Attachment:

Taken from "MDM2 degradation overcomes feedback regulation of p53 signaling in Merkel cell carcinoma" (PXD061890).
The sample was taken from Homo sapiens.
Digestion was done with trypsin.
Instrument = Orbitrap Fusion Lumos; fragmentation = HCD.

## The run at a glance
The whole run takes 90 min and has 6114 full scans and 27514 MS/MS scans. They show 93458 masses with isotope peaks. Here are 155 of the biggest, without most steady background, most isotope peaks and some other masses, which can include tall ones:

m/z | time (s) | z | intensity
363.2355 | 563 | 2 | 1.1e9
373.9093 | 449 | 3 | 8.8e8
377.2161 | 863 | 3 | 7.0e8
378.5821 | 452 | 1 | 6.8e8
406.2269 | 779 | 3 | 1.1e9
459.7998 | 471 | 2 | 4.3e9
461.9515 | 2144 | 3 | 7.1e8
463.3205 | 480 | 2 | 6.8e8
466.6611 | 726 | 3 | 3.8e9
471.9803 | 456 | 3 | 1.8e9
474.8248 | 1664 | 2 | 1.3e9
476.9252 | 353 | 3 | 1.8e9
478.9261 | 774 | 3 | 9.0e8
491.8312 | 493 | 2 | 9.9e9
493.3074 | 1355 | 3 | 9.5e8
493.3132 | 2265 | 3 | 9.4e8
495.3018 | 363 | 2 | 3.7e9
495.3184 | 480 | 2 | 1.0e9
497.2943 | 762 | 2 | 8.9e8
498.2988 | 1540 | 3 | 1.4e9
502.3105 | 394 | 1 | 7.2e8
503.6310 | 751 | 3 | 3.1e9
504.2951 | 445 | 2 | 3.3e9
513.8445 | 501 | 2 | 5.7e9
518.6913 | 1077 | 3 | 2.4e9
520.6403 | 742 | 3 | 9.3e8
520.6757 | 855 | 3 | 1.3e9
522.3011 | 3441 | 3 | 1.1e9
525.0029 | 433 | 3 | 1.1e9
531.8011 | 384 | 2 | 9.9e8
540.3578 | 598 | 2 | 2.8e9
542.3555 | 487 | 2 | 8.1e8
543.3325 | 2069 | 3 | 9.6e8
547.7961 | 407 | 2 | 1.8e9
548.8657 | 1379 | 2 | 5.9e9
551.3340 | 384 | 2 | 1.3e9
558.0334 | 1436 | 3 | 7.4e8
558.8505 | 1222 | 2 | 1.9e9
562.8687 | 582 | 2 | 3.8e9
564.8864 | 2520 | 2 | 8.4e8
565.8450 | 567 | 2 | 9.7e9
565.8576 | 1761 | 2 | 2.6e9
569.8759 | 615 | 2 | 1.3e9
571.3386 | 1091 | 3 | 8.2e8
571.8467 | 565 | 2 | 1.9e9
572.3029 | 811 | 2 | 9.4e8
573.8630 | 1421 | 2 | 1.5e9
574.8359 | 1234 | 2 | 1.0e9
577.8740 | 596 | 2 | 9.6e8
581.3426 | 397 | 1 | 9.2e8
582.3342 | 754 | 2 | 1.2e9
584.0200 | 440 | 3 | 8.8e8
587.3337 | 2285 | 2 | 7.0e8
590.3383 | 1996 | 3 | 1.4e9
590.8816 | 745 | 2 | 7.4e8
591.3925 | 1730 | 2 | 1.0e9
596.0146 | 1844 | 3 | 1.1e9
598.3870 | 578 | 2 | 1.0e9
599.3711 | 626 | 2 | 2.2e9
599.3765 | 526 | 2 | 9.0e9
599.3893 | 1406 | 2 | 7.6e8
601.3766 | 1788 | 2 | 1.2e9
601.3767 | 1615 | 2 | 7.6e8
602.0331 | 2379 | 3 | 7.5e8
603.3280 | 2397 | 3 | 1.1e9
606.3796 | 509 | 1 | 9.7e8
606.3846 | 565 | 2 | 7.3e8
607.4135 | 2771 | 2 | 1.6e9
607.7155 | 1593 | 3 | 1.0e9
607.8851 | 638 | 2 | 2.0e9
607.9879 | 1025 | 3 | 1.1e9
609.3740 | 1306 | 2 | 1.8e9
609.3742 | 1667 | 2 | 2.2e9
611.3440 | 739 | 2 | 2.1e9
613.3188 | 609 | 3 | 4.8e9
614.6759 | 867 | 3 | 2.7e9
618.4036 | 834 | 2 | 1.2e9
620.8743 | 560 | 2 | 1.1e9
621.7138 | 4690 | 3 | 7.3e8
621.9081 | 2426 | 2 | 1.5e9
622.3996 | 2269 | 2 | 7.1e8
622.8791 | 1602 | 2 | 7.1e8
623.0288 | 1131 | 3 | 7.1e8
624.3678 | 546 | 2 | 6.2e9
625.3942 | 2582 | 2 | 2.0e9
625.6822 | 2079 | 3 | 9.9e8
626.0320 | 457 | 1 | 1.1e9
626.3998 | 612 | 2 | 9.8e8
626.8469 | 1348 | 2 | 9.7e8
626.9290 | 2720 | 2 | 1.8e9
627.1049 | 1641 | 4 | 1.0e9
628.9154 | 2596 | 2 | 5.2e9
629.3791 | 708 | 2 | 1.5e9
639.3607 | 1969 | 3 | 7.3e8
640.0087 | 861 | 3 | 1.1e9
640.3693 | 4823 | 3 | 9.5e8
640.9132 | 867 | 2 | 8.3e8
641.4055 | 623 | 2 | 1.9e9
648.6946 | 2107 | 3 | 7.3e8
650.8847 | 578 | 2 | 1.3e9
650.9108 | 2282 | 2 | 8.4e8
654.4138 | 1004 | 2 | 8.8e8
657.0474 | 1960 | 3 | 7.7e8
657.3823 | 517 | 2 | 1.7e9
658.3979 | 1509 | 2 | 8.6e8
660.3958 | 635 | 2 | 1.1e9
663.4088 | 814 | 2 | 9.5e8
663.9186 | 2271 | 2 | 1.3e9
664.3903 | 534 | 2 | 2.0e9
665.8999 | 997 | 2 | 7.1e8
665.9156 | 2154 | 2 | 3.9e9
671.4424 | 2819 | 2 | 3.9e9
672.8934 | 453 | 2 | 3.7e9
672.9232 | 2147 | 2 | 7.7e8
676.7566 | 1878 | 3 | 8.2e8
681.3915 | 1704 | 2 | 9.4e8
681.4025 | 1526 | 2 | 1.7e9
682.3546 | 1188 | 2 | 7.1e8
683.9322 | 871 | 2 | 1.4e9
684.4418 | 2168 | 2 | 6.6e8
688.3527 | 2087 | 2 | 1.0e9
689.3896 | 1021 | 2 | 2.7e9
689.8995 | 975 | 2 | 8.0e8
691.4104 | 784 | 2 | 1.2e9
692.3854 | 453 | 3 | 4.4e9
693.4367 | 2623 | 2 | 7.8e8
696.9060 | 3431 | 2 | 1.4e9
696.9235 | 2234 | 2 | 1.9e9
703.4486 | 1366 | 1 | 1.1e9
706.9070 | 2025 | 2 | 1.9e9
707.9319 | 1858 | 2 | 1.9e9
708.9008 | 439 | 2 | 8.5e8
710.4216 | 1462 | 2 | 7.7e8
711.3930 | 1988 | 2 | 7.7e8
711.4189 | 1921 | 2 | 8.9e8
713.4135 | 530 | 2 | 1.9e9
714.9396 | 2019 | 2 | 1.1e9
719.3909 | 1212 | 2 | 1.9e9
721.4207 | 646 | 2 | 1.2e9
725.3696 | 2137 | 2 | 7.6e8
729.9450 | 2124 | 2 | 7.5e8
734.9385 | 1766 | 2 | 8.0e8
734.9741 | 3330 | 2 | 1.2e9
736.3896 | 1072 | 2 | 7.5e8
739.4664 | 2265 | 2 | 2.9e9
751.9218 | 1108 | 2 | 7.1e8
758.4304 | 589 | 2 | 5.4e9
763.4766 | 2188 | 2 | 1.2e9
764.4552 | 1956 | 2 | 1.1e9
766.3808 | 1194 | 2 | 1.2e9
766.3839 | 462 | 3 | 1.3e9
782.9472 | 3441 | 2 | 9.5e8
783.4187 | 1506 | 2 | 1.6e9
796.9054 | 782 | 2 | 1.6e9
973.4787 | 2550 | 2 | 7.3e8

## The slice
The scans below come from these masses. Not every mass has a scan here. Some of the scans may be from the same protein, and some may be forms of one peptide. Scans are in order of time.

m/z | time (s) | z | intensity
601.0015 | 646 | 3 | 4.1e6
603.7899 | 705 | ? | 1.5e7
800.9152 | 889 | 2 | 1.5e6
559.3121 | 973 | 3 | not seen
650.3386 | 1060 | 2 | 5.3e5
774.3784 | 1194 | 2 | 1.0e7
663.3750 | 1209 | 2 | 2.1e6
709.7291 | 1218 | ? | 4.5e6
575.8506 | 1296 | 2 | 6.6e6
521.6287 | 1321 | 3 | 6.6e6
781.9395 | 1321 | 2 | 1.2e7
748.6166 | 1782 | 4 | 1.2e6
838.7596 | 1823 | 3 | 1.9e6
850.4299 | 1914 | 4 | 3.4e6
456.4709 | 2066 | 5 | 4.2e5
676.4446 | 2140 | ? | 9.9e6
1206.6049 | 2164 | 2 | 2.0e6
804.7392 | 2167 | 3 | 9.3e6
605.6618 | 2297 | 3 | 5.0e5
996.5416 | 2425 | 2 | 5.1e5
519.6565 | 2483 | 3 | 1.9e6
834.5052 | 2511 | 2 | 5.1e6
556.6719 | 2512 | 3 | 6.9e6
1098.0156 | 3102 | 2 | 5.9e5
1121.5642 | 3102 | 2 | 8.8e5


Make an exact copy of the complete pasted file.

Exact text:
Taken from "MDM2 degradation overcomes feedback regulation of p53 signaling in Merkel cell carcinoma" (PXD061890).
The sample was taken from Homo sapiens.
Digestion was done with trypsin.
Instrument = Orbitrap Fusion Lumos; fragmentation = HCD.

## The run at a glance
The whole run takes 90 min and has 6114 full scans and 27514 MS/MS scans. They show 93458 masses with isotope peaks. Here are 155 of the biggest, without most steady background, most isotope peaks and some other masses, which can include tall ones:

m/z | time (s) | z | intensity
363.2355 | 563 | 2 | 1.1e9
373.9093 | 449 | 3 | 8.8e8
377.2161 | 863 | 3 | 7.0e8
378.5821 | 452 | 1 | 6.8e8
406.2269 | 779 | 3 | 1.1e9
459.7998 | 471 | 2 | 4.3e9
461.9515 | 2144 | 3 | 7.1e8
463.3205 | 480 | 2 | 6.8e8
466.6611 | 726 | 3 | 3.8e9
471.9803 | 456 | 3 | 1.8e9
474.8248 | 1664 | 2 | 1.3e9
476.9252 | 353 | 3 | 1.8e9
478.9261 | 774 | 3 | 9.0e8
491.8312 | 493 | 2 | 9.9e9
493.3074 | 1355 | 3 | 9.5e8
493.3132 | 2265 | 3 | 9.4e8
495.3018 | 363 | 2 | 3.7e9
495.3184 | 480 | 2 | 1.0e9
497.2943 | 762 | 2 | 8.9e8
498.2988 | 1540 | 3 | 1.4e9
502.3105 | 394 | 1 | 7.2e8
503.6310 | 751 | 3 | 3.1e9
504.2951 | 445 | 2 | 3.3e9
513.8445 | 501 | 2 | 5.7e9
518.6913 | 1077 | 3 | 2.4e9
520.6403 | 742 | 3 | 9.3e8
520.6757 | 855 | 3 | 1.3e9
522.3011 | 3441 | 3 | 1.1e9
525.0029 | 433 | 3 | 1.1e9
531.8011 | 384 | 2 | 9.9e8
540.3578 | 598 | 2 | 2.8e9
542.3555 | 487 | 2 | 8.1e8
543.3325 | 2069 | 3 | 9.6e8
547.7961 | 407 | 2 | 1.8e9
548.8657 | 1379 | 2 | 5.9e9
551.3340 | 384 | 2 | 1.3e9
558.0334 | 1436 | 3 | 7.4e8
558.8505 | 1222 | 2 | 1.9e9
562.8687 | 582 | 2 | 3.8e9
564.8864 | 2520 | 2 | 8.4e8
565.8450 | 567 | 2 | 9.7e9
565.8576 | 1761 | 2 | 2.6e9
569.8759 | 615 | 2 | 1.3e9
571.3386 | 1091 | 3 | 8.2e8
571.8467 | 565 | 2 | 1.9e9
572.3029 | 811 | 2 | 9.4e8
573.8630 | 1421 | 2 | 1.5e9
574.8359 | 1234 | 2 | 1.0e9
577.8740 | 596 | 2 | 9.6e8
581.3426 | 397 | 1 | 9.2e8
582.3342 | 754 | 2 | 1.2e9
584.0200 | 440 | 3 | 8.8e8
587.3337 | 2285 | 2 | 7.0e8
590.3383 | 1996 | 3 | 1.4e9
590.8816 | 745 | 2 | 7.4e8
591.3925 | 1730 | 2 | 1.0e9
596.0146 | 1844 | 3 | 1.1e9
598.3870 | 578 | 2 | 1.0e9
599.3711 | 626 | 2 | 2.2e9
599.3765 | 526 | 2 | 9.0e9
599.3893 | 1406 | 2 | 7.6e8
601.3766 | 1788 | 2 | 1.2e9
601.3767 | 1615 | 2 | 7.6e8
602.0331 | 2379 | 3 | 7.5e8
603.3280 | 2397 | 3 | 1.1e9
606.3796 | 509 | 1 | 9.7e8
606.3846 | 565 | 2 | 7.3e8
607.4135 | 2771 | 2 | 1.6e9
607.7155 | 1593 | 3 | 1.0e9
607.8851 | 638 | 2 | 2.0e9
607.9879 | 1025 | 3 | 1.1e9
609.3740 | 1306 | 2 | 1.8e9
609.3742 | 1667 | 2 | 2.2e9
611.3440 | 739 | 2 | 2.1e9
613.3188 | 609 | 3 | 4.8e9
614.6759 | 867 | 3 | 2.7e9
618.4036 | 834 | 2 | 1.2e9
620.8743 | 560 | 2 | 1.1e9
621.7138 | 4690 | 3 | 7.3e8
621.9081 | 2426 | 2 | 1.5e9
622.3996 | 2269 | 2 | 7.1e8
622.8791 | 1602 | 2 | 7.1e8
623.0288 | 1131 | 3 | 7.1e8
624.3678 | 546 | 2 | 6.2e9
625.3942 | 2582 | 2 | 2.0e9
625.6822 | 2079 | 3 | 9.9e8
626.0320 | 457 | 1 | 1.1e9
626.3998 | 612 | 2 | 9.8e8
626.8469 | 1348 | 2 | 9.7e8
626.9290 | 2720 | 2 | 1.8e9
627.1049 | 1641 | 4 | 1.0e9
628.9154 | 2596 | 2 | 5.2e9
629.3791 | 708 | 2 | 1.5e9
639.3607 | 1969 | 3 | 7.3e8
640.0087 | 861 | 3 | 1.1e9
640.3693 | 4823 | 3 | 9.5e8
640.9132 | 867 | 2 | 8.3e8
641.4055 | 623 | 2 | 1.9e9
648.6946 | 2107 | 3 | 7.3e8
650.8847 | 578 | 2 | 1.3e9
650.9108 | 2282 | 2 | 8.4e8
654.4138 | 1004 | 2 | 8.8e8
657.0474 | 1960 | 3 | 7.7e8
657.3823 | 517 | 2 | 1.7e9
658.3979 | 1509 | 2 | 8.6e8
660.3958 | 635 | 2 | 1.1e9
663.4088 | 814 | 2 | 9.5e8
663.9186 | 2271 | 2 | 1.3e9
664.3903 | 534 | 2 | 2.0e9
665.8999 | 997 | 2 | 7.1e8
665.9156 | 2154 | 2 | 3.9e9
671.4424 | 2819 | 2 | 3.9e9
672.8934 | 453 | 2 | 3.7e9
672.9232 | 2147 | 2 | 7.7e8
676.7566 | 1878 | 3 | 8.2e8
681.3915 | 1704 | 2 | 9.4e8
681.4025 | 1526 | 2 | 1.7e9
682.3546 | 1188 | 2 | 7.1e8
683.9322 | 871 | 2 | 1.4e9
684.4418 | 2168 | 2 | 6.6e8
688.3527 | 2087 | 2 | 1.0e9
689.3896 | 1021 | 2 | 2.7e9
689.8995 | 975 | 2 | 8.0e8
691.4104 | 784 | 2 | 1.2e9
692.3854 | 453 | 3 | 4.4e9
693.4367 | 2623 | 2 | 7.8e8
696.9060 | 3431 | 2 | 1.4e9
696.9235 | 2234 | 2 | 1.9e9
703.4486 | 1366 | 1 | 1.1e9
706.9070 | 2025 | 2 | 1.9e9
707.9319 | 1858 | 2 | 1.9e9
708.9008 | 439 | 2 | 8.5e8
710.4216 | 1462 | 2 | 7.7e8
711.3930 | 1988 | 2 | 7.7e8
711.4189 | 1921 | 2 | 8.9e8
713.4135 | 530 | 2 | 1.9e9
714.9396 | 2019 | 2 | 1.1e9
719.3909 | 1212 | 2 | 1.9e9
721.4207 | 646 | 2 | 1.2e9
725.3696 | 2137 | 2 | 7.6e8
729.9450 | 2124 | 2 | 7.5e8
734.9385 | 1766 | 2 | 8.0e8
734.9741 | 3330 | 2 | 1.2e9
736.3896 | 1072 | 2 | 7.5e8
739.4664 | 2265 | 2 | 2.9e9
751.9218 | 1108 | 2 | 7.1e8
758.4304 | 589 | 2 | 5.4e9
763.4766 | 2188 | 2 | 1.2e9
764.4552 | 1956 | 2 | 1.1e9
766.3808 | 1194 | 2 | 1.2e9
766.3839 | 462 | 3 | 1.3e9
782.9472 | 3441 | 2 | 9.5e8
783.4187 | 1506 | 2 | 1.6e9
796.9054 | 782 | 2 | 1.6e9
973.4787 | 2550 | 2 | 7.3e8

## The slice
The scans below come from these masses. Not every mass has a scan here. Some of the scans may be from the same protein, and some may be forms of one peptide. Scans are in order of time.

m/z | time (s) | z | intensity
601.0015 | 646 | 3 | 4.1e6
603.7899 | 705 | ? | 1.5e7
800.9152 | 889 | 2 | 1.5e6
559.3121 | 973 | 3 | not seen
650.3386 | 1060 | 2 | 5.3e5
774.3784 | 1194 | 2 | 1.0e7
663.3750 | 1209 | 2 | 2.1e6
709.7291 | 1218 | ? | 4.5e6
575.8506 | 1296 | 2 | 6.6e6
521.6287 | 1321 | 3 | 6.6e6
781.9395 | 1321 | 2 | 1.2e7
748.6166 | 1782 | 4 | 1.2e6
838.7596 | 1823 | 3 | 1.9e6
850.4299 | 1914 | 4 | 3.4e6
456.4709 | 2066 | 5 | 4.2e5
676.4446 | 2140 | ? | 9.9e6
1206.6049 | 2164 | 2 | 2.0e6
804.7392 | 2167 | 3 | 9.3e6
605.6618 | 2297 | 3 | 5.0e5
996.5416 | 2425 | 2 | 5.1e5
519.6565 | 2483 | 3 | 1.9e6
834.5052 | 2511 | 2 | 5.1e6
556.6719 | 2512 | 3 | 6.9e6
1098.0156 | 3102 | 2 | 5.9e5
1121.5642 | 3102 | 2 | 8.8e5